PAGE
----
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September 2, 2015 / 18 Elul, 5775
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J.E. Dyer: A Tale of Two Embassies

A Chinese guard in Tiananmen Square

A Chinese guard in Tiananmen Square
Photo Credit: Jorge Novominsky/Flash90

Are liberty and the right to intellectual freedom – including free speech – on “the right side of history”?  I’m increasingly unsure how the Obama administration would answer that question.  I’m even a little unsure how the American public would answer it.  The latest and most disturbing case in point is the handling of the situation with Chinese dissident Chen Guangcheng, who was escorted out of the US embassy in Beijing this week and left in the hands of the Chinese authorities.

Chen, who is blind, was transported to the US embassy on 22 April by well-wishers in China, barely escaping pursuit by authorities.  To secure his departure from the embassy compound, the US agreed to a deal with China by which Chen and his family, who have been tortured and subjected to a brutal form of house arrest for seven years, would be allowed to live, undetained, near a university where Chen could pursue academic studies.  No information has been released as to how the features of that deal would be verified.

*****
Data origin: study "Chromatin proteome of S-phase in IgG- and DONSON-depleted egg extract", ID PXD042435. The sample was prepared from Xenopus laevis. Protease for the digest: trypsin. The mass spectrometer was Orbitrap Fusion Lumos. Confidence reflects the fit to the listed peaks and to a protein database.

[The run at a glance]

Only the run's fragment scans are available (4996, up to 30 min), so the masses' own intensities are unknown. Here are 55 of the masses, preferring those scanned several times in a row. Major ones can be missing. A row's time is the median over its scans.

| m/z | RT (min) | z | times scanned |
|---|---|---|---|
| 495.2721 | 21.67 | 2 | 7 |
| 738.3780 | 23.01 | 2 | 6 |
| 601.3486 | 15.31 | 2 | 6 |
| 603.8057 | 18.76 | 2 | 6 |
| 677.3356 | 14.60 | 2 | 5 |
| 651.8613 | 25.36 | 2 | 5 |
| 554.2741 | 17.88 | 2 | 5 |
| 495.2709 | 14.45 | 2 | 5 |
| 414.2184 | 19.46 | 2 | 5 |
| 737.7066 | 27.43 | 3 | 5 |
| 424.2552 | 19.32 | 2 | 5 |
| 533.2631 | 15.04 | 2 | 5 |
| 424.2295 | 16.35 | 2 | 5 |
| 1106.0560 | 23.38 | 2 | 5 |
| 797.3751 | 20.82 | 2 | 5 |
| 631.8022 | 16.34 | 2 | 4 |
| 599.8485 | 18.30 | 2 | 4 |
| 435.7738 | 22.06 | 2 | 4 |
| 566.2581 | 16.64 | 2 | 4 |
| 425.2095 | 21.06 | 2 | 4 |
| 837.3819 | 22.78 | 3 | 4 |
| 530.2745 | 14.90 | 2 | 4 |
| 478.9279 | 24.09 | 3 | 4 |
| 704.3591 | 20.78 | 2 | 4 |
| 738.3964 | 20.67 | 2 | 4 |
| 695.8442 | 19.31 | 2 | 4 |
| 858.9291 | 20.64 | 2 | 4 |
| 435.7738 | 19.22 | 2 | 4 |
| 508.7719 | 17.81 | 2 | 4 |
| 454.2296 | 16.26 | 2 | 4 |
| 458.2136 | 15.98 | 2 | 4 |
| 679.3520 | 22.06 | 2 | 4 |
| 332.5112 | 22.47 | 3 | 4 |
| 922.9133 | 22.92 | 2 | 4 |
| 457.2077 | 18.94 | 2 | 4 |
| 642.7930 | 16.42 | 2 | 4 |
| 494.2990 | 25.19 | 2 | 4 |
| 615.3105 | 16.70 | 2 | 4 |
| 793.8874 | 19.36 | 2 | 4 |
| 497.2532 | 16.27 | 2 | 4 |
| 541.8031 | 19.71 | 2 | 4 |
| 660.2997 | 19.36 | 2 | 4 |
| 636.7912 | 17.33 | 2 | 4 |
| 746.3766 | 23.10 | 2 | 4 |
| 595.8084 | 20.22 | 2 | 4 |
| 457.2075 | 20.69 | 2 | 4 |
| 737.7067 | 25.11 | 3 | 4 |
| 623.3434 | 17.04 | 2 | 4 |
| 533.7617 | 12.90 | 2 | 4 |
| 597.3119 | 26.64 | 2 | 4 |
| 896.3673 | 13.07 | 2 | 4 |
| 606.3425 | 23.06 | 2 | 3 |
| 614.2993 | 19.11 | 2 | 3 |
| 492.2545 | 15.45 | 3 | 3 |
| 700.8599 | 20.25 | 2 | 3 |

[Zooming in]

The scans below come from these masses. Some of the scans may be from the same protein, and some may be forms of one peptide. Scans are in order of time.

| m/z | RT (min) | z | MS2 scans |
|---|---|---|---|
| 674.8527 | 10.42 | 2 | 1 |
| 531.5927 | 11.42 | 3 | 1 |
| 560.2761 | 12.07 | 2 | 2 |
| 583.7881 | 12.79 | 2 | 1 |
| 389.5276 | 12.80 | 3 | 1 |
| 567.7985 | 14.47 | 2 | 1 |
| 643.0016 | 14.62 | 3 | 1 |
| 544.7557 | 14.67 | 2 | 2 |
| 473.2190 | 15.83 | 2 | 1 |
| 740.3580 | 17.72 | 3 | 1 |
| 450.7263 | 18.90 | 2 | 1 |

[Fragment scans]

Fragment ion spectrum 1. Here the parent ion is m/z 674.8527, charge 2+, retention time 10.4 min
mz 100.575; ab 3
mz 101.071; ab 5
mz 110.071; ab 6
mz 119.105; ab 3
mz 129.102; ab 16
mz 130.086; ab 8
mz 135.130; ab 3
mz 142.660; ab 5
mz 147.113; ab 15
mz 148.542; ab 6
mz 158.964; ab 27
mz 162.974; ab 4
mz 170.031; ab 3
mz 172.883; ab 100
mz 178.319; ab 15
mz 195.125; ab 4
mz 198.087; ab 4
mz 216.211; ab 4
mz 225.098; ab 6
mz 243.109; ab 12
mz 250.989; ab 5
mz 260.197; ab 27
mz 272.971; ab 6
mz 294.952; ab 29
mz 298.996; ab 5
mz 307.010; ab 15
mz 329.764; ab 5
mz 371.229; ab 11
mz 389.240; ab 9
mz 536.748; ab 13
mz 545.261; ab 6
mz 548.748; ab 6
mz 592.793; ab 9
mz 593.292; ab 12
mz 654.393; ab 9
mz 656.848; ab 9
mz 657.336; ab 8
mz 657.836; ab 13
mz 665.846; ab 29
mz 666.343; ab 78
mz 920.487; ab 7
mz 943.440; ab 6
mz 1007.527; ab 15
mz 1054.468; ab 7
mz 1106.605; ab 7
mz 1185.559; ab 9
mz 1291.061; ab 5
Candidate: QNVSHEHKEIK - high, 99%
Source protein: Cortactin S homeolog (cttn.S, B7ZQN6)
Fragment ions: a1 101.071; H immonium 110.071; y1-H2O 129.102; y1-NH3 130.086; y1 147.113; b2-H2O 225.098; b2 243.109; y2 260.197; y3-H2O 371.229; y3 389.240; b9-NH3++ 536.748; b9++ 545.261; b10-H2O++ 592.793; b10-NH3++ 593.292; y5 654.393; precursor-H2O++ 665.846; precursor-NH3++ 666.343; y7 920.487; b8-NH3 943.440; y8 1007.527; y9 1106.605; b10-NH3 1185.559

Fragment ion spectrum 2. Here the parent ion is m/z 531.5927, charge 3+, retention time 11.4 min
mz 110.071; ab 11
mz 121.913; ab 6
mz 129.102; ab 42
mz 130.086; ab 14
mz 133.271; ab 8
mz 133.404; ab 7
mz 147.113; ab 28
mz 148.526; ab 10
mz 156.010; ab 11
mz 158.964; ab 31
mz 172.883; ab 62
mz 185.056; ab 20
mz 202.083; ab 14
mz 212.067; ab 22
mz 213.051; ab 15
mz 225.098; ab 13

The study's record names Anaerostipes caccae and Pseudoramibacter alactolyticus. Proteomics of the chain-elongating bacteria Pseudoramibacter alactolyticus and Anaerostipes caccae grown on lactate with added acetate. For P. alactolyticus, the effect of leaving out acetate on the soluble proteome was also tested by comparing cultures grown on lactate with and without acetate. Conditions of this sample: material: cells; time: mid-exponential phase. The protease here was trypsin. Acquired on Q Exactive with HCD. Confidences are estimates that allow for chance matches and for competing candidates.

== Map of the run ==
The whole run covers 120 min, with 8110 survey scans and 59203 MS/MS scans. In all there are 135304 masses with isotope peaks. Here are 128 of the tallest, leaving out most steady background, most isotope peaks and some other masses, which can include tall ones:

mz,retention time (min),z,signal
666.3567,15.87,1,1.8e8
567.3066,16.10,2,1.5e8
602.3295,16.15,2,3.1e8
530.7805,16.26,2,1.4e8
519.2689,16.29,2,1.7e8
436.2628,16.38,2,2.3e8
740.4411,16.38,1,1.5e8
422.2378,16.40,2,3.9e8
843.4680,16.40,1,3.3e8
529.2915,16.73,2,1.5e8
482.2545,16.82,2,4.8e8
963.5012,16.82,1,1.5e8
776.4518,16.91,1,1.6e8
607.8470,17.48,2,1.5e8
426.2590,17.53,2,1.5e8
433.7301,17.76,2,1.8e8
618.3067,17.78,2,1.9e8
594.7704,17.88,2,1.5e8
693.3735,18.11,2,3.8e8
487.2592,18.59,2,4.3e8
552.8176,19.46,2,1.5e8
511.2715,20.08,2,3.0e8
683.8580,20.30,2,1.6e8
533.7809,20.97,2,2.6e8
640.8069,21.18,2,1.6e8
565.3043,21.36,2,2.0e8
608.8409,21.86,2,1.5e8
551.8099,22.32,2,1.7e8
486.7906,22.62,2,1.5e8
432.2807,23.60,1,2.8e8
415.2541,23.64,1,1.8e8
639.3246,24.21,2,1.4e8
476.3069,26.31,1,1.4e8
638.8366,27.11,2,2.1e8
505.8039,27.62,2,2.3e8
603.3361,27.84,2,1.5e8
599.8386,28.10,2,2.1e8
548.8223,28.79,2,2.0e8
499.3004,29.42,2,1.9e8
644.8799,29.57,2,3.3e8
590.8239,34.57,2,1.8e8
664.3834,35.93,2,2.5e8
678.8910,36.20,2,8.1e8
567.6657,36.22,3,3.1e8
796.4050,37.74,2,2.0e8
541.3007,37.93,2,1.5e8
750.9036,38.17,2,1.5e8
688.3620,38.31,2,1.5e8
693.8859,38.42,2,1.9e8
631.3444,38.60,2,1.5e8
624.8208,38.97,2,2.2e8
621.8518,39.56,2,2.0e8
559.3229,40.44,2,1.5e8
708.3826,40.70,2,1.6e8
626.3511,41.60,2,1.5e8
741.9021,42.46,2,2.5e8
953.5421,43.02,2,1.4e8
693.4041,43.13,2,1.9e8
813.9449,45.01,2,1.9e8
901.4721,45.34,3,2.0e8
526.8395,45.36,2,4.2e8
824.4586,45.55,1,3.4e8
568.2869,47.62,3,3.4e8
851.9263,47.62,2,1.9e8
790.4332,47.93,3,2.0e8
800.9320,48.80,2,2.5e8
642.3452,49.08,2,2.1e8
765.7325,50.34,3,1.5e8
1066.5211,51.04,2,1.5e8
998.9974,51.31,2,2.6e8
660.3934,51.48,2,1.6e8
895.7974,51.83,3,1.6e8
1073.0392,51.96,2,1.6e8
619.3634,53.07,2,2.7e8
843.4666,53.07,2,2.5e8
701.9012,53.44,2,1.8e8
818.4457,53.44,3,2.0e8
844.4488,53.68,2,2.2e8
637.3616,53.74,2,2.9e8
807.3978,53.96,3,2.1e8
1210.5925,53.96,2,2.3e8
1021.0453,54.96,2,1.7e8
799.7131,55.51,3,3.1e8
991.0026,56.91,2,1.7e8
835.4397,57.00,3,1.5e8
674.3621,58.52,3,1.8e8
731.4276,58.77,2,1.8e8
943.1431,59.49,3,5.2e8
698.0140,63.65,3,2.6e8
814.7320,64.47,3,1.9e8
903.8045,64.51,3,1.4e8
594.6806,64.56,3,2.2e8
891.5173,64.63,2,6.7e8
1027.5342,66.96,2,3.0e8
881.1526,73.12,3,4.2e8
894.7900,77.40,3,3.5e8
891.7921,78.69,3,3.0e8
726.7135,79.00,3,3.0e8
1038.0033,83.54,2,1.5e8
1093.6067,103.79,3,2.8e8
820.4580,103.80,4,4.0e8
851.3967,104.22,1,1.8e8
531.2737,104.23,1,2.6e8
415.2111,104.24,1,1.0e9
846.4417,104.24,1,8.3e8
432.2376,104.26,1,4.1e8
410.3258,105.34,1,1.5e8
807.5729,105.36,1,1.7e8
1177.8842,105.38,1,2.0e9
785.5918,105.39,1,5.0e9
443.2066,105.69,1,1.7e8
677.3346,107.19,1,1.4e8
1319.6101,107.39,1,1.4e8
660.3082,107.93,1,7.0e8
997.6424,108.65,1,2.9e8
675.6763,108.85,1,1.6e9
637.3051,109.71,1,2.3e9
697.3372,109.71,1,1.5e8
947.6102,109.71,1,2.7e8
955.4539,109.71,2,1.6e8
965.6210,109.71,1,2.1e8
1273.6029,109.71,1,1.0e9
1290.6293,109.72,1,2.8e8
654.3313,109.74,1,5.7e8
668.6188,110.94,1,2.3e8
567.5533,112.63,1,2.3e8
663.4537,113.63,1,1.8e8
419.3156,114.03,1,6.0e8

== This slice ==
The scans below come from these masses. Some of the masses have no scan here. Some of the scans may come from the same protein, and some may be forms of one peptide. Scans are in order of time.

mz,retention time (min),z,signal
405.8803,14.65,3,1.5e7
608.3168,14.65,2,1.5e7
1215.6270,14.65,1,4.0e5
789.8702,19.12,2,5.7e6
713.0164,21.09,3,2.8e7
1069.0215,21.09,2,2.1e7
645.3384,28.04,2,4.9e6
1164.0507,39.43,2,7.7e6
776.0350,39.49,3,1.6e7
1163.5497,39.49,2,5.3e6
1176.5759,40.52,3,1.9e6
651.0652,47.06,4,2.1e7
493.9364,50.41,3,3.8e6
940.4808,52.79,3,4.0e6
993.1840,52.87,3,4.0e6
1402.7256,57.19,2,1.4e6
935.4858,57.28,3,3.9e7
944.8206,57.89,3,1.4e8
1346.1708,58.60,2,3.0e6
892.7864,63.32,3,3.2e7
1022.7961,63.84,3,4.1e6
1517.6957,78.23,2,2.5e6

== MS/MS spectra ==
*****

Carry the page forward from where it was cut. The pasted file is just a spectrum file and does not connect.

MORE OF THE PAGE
Chen reportedly made the decision to leave the embassy when he was told by American personnel that his wife would be beaten by authorities if he did not give himself up.  Chen is in a Chinese hospital, in an extremely vulnerable position, and has been making appeals through the foreign media for help for him and his family.  He has now officially requested asylum of the United States.